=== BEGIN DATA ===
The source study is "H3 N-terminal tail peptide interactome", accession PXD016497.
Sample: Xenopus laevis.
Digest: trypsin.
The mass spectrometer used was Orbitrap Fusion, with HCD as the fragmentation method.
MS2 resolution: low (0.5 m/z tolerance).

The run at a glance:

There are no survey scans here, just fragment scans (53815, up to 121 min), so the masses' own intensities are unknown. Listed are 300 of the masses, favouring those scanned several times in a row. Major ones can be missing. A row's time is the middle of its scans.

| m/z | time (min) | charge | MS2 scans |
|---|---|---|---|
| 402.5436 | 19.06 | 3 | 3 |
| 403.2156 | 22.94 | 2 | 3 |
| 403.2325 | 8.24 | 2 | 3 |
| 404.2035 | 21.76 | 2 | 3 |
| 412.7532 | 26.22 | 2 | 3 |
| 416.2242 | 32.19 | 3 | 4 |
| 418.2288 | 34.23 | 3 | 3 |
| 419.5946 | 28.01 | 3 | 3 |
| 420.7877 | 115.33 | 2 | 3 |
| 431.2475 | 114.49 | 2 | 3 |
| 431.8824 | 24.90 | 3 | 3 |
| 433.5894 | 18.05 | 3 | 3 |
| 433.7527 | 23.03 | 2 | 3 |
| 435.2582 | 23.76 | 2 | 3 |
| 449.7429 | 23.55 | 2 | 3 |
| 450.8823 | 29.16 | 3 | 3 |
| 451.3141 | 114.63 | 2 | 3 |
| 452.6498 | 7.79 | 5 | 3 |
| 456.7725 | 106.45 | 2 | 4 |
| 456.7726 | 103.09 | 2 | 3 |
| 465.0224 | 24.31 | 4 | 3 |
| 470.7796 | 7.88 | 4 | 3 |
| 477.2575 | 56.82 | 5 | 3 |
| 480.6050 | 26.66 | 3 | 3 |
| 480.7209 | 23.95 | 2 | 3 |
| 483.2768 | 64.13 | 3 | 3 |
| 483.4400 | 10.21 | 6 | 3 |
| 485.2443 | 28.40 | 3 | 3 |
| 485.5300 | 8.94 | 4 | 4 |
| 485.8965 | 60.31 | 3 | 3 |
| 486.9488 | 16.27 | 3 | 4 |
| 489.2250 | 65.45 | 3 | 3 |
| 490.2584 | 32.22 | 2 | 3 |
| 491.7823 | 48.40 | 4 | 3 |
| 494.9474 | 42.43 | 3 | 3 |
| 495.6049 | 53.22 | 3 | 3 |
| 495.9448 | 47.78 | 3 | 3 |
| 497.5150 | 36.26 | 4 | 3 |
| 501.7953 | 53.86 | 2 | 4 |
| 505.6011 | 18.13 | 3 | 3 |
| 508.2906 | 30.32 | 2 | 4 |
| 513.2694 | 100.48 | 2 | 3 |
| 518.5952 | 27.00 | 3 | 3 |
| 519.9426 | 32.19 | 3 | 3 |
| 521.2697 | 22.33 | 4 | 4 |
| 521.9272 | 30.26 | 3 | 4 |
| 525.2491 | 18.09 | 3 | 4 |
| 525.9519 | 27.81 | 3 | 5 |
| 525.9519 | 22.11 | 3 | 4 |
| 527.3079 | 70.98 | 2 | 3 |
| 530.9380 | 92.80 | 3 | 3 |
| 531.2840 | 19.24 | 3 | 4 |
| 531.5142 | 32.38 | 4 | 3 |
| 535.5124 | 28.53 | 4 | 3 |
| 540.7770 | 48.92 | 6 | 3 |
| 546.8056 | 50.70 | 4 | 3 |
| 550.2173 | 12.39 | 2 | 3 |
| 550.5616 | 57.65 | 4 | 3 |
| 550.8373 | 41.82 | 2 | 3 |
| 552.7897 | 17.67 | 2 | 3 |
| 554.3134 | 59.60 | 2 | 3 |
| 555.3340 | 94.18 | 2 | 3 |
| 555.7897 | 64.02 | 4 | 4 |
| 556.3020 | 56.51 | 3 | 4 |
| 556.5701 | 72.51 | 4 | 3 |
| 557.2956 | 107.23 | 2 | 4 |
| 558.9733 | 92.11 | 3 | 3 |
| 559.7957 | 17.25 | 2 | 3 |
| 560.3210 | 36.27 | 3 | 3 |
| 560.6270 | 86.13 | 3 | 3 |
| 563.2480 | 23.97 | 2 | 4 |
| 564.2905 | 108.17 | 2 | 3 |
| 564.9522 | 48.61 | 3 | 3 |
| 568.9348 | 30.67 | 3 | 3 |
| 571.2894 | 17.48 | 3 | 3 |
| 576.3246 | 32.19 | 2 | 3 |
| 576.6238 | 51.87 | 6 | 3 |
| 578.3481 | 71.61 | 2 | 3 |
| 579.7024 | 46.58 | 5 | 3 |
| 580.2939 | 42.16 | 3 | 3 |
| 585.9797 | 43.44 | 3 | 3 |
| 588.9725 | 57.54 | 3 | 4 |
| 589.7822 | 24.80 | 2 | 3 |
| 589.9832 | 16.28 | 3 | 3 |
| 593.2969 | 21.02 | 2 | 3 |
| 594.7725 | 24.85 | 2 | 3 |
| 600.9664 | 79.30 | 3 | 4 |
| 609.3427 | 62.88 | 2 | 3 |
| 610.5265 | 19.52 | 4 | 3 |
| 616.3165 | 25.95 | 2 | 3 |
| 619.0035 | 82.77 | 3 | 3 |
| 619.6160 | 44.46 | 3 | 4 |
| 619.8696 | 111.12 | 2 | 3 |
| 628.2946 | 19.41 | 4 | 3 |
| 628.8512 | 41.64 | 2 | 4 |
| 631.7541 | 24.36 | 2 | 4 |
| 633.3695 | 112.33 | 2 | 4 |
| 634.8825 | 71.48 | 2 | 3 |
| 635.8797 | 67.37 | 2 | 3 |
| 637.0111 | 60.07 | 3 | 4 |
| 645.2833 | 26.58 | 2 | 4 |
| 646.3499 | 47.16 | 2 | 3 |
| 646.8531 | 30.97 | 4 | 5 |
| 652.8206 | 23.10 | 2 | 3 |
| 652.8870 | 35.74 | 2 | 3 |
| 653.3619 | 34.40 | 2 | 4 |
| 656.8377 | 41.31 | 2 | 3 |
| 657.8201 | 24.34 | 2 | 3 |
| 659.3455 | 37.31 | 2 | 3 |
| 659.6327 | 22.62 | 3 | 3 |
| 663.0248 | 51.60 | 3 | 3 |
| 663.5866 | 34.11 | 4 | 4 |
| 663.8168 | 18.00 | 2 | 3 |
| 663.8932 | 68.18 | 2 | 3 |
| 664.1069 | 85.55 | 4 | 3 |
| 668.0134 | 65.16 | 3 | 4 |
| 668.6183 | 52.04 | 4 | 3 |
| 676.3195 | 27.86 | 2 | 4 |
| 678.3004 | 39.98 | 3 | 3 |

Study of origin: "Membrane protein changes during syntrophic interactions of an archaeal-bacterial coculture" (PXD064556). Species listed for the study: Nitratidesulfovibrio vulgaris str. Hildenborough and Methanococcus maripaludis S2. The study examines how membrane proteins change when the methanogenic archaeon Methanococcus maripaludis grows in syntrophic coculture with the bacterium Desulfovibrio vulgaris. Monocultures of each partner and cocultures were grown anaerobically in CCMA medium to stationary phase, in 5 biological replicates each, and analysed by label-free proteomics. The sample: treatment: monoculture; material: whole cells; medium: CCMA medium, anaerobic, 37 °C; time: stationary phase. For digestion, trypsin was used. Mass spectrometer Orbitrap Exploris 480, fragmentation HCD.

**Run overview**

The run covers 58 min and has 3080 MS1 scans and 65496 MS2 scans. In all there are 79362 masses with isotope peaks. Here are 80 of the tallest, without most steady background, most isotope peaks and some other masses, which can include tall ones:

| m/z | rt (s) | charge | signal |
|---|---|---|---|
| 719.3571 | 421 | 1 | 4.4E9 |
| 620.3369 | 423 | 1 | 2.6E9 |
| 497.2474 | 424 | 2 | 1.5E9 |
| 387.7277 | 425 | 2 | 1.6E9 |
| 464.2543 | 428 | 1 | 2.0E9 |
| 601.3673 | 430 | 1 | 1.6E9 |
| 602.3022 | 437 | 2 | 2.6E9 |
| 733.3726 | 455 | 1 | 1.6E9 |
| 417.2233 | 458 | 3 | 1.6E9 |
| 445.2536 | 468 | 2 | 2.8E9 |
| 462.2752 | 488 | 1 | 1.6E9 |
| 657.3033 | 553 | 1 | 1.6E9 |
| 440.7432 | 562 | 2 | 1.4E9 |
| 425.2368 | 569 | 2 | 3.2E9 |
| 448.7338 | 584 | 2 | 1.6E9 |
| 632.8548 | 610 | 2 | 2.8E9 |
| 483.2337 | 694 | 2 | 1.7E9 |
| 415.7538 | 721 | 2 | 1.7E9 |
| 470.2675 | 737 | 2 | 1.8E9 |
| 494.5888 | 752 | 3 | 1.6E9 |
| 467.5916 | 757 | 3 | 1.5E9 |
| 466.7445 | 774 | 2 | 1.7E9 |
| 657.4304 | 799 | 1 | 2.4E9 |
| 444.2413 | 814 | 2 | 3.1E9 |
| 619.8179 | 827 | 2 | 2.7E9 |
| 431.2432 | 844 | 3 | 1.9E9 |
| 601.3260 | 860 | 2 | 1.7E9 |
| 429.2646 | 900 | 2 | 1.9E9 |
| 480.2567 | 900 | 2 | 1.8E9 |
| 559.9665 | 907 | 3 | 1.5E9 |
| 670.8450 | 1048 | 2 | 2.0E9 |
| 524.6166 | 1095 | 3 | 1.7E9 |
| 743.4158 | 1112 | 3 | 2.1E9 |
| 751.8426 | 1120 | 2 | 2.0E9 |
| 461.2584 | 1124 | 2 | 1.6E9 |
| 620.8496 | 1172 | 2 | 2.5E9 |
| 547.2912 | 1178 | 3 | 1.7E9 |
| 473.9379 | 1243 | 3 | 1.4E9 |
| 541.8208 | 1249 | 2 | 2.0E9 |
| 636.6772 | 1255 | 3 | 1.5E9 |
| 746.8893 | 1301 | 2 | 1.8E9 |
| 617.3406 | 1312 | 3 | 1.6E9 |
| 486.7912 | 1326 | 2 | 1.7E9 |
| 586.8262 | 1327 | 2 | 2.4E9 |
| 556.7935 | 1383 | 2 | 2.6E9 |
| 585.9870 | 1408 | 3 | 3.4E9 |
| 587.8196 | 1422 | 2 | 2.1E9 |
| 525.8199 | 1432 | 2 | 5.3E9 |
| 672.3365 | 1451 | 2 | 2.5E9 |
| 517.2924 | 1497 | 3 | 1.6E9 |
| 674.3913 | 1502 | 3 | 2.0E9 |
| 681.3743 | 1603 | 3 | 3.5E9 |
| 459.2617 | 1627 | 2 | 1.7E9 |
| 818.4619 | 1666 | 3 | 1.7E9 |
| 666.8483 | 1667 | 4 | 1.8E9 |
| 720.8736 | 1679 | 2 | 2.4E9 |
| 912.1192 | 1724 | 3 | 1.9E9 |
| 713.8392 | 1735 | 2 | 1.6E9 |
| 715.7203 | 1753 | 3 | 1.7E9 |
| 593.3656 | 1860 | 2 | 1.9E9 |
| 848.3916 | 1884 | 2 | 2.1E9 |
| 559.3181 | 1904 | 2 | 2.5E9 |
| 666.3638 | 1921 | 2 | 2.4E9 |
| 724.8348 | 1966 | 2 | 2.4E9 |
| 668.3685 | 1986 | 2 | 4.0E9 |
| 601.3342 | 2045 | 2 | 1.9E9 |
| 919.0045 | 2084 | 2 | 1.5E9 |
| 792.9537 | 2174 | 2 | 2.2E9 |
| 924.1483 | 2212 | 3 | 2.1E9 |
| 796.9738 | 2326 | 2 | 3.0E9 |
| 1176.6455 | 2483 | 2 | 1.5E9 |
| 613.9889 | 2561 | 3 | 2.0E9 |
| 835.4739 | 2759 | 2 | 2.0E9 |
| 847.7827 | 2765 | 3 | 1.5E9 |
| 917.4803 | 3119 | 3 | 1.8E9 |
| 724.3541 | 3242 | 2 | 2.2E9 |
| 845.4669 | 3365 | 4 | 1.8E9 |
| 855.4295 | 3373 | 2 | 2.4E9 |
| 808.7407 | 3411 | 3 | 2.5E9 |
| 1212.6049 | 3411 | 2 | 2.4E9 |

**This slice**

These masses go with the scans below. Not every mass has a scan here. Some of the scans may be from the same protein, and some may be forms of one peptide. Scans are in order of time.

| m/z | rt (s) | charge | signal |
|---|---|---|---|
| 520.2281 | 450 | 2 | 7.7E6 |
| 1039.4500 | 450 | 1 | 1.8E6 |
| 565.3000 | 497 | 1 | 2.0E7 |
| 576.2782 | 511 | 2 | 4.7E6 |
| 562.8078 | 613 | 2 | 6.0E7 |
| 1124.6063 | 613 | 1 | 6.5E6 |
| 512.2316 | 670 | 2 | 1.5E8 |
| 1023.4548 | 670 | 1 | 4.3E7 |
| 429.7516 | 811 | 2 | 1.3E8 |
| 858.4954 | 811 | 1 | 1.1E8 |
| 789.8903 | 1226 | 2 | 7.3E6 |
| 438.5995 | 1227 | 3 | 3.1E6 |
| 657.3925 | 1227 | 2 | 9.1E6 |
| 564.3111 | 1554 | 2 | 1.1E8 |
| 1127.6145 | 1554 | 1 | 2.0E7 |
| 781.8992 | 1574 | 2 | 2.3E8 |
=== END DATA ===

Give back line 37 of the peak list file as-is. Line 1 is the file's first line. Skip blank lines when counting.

| 485.2443 | 28.40 | 3 | 3 |